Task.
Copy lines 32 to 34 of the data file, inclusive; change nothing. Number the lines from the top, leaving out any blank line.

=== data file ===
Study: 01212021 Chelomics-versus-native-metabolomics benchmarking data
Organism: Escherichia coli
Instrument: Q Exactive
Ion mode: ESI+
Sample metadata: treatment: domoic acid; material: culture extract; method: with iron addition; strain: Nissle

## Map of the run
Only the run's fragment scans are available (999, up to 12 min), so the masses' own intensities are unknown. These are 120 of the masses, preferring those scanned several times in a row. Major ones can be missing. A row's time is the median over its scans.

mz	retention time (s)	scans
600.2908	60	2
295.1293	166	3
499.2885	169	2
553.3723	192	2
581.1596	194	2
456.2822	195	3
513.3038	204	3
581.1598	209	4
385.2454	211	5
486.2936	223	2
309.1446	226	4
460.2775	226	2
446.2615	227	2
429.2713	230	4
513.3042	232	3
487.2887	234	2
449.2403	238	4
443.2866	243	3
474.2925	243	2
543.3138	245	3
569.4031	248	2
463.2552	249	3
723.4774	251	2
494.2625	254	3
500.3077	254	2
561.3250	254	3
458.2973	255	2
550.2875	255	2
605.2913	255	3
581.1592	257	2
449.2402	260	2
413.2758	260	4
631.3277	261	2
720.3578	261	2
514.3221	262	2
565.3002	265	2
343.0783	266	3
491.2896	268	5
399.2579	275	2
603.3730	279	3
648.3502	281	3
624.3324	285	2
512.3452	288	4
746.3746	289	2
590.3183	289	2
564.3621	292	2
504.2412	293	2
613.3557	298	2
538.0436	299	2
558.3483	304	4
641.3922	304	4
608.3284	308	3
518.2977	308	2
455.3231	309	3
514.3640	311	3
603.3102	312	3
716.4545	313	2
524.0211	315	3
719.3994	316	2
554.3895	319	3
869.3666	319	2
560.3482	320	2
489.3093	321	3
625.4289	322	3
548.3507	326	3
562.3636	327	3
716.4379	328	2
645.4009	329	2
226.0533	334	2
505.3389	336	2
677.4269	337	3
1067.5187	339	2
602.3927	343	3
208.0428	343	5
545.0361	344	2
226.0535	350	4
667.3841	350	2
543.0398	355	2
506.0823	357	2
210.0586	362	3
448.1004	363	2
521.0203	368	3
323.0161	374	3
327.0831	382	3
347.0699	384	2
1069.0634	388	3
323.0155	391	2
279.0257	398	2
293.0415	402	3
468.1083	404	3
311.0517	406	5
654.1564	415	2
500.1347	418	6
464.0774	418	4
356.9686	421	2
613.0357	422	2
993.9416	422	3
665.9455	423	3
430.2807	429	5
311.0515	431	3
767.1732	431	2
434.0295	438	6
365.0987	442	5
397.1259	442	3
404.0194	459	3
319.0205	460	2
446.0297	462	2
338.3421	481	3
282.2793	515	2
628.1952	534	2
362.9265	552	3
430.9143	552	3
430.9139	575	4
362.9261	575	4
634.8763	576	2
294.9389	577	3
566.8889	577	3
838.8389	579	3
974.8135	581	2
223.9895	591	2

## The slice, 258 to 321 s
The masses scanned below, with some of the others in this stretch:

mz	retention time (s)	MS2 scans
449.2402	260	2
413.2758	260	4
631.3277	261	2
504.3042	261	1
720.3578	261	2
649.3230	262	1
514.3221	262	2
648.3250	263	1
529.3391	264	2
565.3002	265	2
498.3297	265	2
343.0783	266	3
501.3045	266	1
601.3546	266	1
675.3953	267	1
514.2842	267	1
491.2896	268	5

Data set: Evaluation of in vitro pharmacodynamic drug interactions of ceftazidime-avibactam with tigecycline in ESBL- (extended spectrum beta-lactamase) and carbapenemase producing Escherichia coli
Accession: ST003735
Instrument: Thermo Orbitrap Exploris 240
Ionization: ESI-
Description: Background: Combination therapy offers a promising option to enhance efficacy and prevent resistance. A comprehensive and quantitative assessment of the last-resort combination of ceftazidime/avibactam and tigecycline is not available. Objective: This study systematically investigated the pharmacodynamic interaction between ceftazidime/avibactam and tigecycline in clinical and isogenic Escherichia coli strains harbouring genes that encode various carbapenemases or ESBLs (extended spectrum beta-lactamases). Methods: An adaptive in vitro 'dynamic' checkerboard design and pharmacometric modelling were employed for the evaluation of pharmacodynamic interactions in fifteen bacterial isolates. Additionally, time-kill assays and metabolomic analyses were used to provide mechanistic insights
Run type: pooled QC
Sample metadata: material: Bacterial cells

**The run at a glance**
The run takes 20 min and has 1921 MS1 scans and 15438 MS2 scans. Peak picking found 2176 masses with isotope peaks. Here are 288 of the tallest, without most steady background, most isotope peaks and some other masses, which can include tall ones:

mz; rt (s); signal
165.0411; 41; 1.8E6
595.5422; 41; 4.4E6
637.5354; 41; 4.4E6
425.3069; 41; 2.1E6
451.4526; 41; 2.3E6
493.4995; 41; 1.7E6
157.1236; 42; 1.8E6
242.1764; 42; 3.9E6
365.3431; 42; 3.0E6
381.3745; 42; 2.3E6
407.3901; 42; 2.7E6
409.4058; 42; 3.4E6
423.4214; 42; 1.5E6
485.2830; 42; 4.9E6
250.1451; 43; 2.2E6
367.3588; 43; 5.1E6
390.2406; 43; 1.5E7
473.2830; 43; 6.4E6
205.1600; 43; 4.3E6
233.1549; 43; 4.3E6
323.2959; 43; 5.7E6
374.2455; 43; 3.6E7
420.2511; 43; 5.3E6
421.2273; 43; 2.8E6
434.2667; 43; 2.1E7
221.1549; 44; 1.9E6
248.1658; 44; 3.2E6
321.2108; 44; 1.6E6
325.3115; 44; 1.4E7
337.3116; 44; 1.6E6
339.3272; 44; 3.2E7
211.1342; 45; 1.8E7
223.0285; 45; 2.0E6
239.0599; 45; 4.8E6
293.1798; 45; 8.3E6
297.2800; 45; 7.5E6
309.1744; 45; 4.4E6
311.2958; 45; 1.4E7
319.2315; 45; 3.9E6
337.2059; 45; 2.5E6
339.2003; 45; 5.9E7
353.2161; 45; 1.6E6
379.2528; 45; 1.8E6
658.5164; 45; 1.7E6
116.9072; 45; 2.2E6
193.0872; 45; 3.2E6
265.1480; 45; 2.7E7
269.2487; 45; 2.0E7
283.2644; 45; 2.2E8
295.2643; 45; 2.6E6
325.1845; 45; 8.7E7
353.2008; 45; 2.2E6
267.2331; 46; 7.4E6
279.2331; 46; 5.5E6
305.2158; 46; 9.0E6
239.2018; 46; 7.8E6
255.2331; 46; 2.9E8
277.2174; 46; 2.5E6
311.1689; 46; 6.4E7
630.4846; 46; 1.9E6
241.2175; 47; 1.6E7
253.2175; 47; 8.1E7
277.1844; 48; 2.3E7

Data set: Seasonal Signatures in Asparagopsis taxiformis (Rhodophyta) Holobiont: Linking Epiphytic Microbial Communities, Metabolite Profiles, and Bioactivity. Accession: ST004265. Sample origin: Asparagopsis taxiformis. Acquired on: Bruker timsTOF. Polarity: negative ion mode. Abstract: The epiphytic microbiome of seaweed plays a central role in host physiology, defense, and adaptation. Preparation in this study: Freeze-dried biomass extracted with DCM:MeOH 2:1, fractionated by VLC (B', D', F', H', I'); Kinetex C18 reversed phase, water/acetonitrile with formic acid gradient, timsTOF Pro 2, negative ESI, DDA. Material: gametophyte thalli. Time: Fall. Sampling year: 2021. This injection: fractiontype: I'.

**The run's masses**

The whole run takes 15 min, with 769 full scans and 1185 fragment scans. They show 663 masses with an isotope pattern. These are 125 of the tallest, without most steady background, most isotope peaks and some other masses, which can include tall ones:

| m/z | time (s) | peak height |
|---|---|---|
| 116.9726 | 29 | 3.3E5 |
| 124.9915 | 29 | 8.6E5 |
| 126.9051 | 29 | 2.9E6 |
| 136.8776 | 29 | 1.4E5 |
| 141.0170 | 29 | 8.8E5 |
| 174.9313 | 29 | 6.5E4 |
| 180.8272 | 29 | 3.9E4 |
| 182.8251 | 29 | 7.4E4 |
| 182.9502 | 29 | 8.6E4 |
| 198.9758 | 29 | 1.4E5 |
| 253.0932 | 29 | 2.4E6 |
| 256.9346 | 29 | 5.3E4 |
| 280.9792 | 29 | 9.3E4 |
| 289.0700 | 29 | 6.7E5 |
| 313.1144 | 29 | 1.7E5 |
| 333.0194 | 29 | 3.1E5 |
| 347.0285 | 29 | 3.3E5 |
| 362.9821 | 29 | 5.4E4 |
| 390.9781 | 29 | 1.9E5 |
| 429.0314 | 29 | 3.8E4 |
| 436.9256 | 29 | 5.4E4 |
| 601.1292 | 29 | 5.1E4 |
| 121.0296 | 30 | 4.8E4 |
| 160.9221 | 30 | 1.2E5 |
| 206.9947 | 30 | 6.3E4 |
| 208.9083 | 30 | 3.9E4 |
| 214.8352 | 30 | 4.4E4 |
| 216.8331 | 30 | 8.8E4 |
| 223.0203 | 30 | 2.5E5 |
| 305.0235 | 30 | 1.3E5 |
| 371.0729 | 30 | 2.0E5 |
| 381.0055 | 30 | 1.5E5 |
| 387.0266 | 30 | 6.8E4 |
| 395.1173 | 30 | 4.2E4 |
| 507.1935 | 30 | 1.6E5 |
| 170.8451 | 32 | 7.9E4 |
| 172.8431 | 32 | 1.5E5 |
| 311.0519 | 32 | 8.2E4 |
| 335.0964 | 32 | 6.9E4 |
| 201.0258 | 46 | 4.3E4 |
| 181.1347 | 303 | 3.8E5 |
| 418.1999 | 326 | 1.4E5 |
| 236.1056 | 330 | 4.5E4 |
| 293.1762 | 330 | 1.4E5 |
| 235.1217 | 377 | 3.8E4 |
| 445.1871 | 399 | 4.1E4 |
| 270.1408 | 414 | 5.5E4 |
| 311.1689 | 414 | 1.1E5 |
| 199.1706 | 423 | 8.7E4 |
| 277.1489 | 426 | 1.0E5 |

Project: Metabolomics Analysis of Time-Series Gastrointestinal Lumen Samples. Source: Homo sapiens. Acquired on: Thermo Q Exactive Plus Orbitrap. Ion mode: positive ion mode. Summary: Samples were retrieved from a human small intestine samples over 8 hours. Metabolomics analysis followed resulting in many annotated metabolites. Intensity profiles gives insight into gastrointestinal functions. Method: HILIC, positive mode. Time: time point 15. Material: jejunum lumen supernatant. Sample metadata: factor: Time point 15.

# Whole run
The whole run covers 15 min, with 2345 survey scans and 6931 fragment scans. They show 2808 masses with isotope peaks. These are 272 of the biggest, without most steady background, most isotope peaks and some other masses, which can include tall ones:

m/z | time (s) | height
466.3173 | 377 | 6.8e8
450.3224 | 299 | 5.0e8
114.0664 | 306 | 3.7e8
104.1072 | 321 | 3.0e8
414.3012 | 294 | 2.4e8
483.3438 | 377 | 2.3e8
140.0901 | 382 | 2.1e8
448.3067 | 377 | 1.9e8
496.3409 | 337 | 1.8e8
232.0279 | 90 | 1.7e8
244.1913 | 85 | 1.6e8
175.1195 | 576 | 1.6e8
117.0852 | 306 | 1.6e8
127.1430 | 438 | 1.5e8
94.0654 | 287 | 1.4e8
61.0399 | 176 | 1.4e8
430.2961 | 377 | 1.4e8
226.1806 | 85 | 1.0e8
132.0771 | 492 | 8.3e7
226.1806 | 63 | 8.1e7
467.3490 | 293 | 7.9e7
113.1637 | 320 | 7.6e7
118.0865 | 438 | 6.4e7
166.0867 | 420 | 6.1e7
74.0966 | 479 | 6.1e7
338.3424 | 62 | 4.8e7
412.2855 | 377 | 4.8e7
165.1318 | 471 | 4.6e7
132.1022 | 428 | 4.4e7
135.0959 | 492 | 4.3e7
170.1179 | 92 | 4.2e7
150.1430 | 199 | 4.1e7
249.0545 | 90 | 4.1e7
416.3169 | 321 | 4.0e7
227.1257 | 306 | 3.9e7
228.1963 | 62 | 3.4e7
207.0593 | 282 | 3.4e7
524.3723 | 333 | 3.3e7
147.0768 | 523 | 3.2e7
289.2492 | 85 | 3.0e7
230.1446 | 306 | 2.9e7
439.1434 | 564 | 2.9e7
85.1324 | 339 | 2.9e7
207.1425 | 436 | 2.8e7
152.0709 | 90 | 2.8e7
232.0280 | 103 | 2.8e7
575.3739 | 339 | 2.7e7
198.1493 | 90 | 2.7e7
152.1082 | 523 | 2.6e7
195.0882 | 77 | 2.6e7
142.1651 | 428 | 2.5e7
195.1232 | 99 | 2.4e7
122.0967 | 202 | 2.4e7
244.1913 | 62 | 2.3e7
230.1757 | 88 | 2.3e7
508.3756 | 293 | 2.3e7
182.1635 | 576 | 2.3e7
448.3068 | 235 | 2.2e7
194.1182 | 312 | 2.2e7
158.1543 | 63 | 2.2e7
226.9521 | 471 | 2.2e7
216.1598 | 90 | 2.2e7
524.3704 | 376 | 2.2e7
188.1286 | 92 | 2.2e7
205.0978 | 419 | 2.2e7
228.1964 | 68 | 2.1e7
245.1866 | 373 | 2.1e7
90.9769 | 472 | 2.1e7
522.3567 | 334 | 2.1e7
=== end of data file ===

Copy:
494.2625	254	3
500.3077	254	2
561.3250	254	3